SANTA CLARA, Calif. -- Eli Manning has a little something left in the tank.
Manning hit Sterling Shepard for the decisive score in the final minute. It allowed the Giants to end a five-game skid, and perhaps extended Manning's run as the Giants' starting quarterback, a job he has held since midway through the 2004 season. He was forced to sit out a single game last season.
It was the 36th game-winning drive of Manning's career, but just his second in the past two seasons. He also did it last year against the Kansas City Chiefs.
"It doesn't get old," Manning said. "It's fun. It's fun playing in those games, and having a two-minute drive to win it. Those are the situations you want to be in. You want to have a chance. Obviously, you'd love to have a two-score lead with a little time and run it out or whatnot, but you prepare and practice for those two-minute drives to go win football games.
"To come through is exciting. And the team needs that. The defense needs that, to know that we can do that; offense, we needed that for ourselves, saying, 'Hey, we can win.' If we get close in games, we can go win football games. And we just had to do it."
This one came just in time.
Monday night might have been Manning's last stand. He was struggling. So were the Giants (2-7). Had Manning played poorly, his starting job was likely in jeopardy. Coach Pat Shurmur would only guarantee publicly that Manning would start against the 49ers. Nothing more.
When asked about his future, Manning said: "I am happy to be playing football."
This kind of performance, especially late in the game, was meaningful for Manning and the Giants. They have heard the buzz throughout a woeful first half of the season.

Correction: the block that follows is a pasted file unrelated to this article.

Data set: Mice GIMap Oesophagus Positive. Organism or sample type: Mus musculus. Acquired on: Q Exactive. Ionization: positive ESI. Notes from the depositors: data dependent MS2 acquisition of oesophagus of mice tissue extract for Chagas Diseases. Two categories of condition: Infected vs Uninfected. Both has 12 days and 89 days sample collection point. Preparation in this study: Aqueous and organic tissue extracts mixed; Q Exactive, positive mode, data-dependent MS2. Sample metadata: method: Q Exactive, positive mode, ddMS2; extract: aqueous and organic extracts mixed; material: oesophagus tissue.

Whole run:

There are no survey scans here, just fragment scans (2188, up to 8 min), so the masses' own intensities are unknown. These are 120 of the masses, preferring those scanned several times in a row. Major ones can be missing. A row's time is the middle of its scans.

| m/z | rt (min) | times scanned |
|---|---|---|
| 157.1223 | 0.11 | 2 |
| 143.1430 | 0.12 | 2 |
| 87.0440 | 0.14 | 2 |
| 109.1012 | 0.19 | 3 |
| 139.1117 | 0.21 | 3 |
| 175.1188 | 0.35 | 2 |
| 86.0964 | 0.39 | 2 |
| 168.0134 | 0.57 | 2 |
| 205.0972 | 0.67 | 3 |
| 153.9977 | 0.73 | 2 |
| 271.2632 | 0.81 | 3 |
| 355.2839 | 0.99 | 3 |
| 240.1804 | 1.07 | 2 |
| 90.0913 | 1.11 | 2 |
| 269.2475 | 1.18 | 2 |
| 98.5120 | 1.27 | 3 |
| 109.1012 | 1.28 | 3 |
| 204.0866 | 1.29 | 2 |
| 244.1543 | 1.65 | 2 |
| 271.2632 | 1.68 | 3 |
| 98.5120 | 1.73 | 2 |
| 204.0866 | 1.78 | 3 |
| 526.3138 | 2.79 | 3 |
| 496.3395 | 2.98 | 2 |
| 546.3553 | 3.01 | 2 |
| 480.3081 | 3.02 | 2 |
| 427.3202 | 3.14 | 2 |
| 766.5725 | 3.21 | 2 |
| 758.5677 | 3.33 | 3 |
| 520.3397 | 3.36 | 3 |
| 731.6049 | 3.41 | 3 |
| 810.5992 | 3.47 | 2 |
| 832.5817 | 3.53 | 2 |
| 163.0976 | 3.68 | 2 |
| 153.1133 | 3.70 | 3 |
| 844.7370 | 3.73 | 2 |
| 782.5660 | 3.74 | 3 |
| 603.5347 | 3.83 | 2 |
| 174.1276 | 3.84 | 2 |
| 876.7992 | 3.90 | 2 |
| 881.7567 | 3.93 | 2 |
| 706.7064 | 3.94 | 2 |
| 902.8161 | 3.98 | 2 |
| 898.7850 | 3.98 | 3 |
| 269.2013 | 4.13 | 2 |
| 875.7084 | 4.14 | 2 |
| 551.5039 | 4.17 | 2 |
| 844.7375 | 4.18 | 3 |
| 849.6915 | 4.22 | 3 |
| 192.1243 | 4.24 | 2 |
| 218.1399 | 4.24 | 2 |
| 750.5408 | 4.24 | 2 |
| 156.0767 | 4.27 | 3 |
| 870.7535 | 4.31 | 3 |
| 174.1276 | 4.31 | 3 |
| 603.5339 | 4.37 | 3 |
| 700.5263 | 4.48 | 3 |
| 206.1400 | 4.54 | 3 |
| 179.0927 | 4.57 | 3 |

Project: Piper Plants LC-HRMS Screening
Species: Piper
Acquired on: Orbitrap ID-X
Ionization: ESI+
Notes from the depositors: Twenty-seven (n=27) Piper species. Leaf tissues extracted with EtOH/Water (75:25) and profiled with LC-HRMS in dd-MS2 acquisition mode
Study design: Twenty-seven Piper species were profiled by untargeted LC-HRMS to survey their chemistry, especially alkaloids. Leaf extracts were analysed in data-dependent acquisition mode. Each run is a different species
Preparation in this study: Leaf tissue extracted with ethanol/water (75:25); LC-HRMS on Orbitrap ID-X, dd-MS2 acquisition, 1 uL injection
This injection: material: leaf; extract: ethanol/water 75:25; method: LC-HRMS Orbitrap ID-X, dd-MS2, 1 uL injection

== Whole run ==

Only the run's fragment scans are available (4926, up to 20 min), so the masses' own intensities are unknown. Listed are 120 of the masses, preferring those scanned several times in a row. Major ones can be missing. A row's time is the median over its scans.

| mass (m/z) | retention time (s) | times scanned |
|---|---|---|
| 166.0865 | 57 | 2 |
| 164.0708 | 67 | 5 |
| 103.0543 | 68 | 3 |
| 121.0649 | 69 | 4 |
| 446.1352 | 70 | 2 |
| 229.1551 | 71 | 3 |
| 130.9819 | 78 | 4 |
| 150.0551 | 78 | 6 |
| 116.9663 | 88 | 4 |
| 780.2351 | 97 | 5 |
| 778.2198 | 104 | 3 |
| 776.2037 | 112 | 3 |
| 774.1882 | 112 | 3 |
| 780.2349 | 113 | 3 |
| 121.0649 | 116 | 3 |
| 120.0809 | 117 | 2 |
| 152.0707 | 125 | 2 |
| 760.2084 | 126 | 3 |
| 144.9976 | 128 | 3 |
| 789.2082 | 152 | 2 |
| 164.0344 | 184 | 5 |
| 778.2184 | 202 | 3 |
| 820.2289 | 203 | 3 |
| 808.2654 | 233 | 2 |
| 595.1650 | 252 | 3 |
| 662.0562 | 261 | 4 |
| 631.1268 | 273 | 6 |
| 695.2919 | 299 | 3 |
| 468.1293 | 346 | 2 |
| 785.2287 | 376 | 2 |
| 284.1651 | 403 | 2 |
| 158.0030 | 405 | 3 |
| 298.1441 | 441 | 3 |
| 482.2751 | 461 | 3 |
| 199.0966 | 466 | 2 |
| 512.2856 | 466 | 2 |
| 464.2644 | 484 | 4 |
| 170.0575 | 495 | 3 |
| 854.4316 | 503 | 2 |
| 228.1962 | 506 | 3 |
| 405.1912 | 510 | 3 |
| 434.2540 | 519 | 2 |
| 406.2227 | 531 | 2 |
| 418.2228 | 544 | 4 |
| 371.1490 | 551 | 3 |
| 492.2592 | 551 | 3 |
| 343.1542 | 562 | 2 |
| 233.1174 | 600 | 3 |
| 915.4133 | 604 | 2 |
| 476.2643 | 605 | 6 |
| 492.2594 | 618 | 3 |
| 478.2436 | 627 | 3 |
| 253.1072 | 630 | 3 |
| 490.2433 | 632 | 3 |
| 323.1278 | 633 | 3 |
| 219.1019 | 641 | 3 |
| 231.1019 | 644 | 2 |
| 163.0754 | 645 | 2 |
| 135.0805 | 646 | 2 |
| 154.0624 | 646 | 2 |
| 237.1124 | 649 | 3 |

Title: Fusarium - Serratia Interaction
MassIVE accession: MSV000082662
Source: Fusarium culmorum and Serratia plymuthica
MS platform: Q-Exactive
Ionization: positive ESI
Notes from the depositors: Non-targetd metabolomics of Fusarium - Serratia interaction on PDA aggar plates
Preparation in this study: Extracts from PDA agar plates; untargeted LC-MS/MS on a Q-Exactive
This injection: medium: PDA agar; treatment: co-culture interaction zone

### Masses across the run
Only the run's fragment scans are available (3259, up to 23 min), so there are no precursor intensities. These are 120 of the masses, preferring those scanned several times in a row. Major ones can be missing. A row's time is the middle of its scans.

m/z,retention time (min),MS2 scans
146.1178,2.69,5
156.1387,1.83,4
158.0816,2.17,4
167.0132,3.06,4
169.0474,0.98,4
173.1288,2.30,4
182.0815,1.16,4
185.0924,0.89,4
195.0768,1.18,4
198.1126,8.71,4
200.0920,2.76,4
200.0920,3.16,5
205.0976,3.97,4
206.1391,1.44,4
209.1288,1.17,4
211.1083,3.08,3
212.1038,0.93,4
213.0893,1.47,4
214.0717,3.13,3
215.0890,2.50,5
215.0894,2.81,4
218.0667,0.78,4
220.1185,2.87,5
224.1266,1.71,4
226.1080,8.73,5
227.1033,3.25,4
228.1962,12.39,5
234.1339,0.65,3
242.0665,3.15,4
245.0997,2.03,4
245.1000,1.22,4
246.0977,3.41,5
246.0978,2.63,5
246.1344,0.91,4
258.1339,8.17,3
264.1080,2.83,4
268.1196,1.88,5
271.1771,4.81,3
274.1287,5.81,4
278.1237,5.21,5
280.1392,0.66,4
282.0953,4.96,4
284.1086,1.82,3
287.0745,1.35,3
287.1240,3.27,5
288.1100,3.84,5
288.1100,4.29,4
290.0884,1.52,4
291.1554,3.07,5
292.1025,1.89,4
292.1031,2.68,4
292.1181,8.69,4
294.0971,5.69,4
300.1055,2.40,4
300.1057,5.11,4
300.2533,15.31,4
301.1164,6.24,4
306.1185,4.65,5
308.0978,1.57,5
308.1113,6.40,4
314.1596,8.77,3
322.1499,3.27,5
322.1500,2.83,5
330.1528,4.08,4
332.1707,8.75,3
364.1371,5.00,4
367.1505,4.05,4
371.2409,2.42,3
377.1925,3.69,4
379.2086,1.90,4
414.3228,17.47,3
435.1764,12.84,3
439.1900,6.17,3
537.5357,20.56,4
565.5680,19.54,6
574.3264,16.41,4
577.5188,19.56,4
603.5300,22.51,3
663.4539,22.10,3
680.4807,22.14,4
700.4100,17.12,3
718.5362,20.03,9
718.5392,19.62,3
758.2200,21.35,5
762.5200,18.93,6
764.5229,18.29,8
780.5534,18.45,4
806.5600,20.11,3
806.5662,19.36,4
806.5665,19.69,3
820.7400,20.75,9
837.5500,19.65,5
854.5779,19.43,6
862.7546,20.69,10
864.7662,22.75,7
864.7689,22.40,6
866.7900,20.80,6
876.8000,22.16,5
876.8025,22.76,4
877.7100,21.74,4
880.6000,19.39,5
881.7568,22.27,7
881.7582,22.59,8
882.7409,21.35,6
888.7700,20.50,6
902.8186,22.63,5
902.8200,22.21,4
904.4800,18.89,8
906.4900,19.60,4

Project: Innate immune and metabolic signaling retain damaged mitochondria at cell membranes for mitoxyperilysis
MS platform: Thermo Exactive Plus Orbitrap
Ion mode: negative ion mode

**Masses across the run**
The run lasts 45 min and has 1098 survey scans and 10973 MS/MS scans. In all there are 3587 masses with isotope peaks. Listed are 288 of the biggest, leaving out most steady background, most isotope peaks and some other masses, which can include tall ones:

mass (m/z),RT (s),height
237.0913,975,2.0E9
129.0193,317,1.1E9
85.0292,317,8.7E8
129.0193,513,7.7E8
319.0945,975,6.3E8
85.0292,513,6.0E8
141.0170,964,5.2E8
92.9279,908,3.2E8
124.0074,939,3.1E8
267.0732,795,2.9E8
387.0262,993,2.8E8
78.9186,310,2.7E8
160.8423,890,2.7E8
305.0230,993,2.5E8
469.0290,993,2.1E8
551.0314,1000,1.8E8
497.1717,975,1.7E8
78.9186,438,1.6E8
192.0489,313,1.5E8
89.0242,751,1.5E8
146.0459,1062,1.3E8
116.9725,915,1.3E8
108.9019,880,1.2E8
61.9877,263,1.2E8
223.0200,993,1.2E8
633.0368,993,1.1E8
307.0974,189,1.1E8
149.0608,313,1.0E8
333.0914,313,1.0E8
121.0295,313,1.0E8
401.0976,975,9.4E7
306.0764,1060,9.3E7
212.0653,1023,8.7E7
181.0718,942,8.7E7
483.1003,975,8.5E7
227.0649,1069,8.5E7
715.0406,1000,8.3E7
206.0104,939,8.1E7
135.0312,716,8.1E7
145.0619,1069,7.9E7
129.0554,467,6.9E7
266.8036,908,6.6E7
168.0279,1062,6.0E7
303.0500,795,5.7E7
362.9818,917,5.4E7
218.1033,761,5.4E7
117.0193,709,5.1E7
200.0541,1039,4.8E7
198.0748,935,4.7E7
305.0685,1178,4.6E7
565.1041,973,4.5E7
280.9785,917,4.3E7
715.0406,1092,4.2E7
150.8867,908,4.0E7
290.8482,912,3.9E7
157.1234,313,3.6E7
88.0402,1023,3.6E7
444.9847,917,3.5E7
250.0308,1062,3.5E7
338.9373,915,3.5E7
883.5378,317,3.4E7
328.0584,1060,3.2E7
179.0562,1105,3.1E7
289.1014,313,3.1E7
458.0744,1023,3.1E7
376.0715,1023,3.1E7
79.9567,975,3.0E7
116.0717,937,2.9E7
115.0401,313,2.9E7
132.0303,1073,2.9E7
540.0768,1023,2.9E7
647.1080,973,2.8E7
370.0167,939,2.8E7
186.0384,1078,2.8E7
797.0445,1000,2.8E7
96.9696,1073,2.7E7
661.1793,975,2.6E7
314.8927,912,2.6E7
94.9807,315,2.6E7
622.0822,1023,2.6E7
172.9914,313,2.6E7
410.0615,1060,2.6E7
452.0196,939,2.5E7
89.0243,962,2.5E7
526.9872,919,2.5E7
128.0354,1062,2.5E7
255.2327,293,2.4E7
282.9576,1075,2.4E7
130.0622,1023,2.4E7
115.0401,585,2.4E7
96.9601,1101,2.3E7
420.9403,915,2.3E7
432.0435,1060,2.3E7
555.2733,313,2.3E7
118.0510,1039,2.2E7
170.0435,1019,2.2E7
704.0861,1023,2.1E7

"It frustrates me when people go at him. I see that from the media, but you wouldn't want a better guy with the ball in his hands," Shepard said. "You saw what he did on that last drive. When we need him, he's going to come through for us."
Then came one more little piece of magic from an aging quarterback who hasn't shown many signs of life the past few seasons. Manning hit Evan Engram down the right sideline for 31 yards with more than two minutes remaining. He later hit Saquon Barkley for 23.
"[Told him] the same thing I always tell him. 'Take me home, 10,'" said wide receiver Odell Beckham Jr., who caught a pair of touchdown passes in the contest.
The game winner came when Manning hit Shepard just past the goal line near the pylon. Shepard made a leaping catch with 53 seconds remaining to put the Giants ahead.
It was a vintage Manning drive reminiscent of the prime of his career.
"After we went and scored, I came back on the sideline and was like, 'Man, you been doing this since I was like 12,'" Barkley said. "That's Eli. When he's in those moments, he's a heck of a player.
"When you're around him you know why. When you're young and you're watching TV you're like, 'Wow. He's just making those plays.' But his craft that he works on. Such a smart player. Such a hard worker -- on and off the field. In these positions he just thrives."
Manning went 6-of-9 for 69 yards on the final drive. It came in his most productive game of the season, and put to rest a long two weeks in which he faced constant questions about his future.
"It's more just getting asked about it," Manning said. "It doesn't bother me what people say, but just having to answer questions about it. You wanna go out there and play football. That's what I wanna do. I wanna be with my team and prepare and practice and go play football. And obviously get wins and feel good about what we're doing."
Manning had eight touchdown passes in his first eight games. He had three on Monday night. A slight glimpse of light appeared, even if only for a second, fresh off the bye week.
Manning finished 19-of-31 passing for 188 yards, including the much-needed game winner.
"It was just time. It was just time," Beckham said. "Like I said, we've been in many close games, so we knew how to lose them, and we each had to find a way to win it, and we did."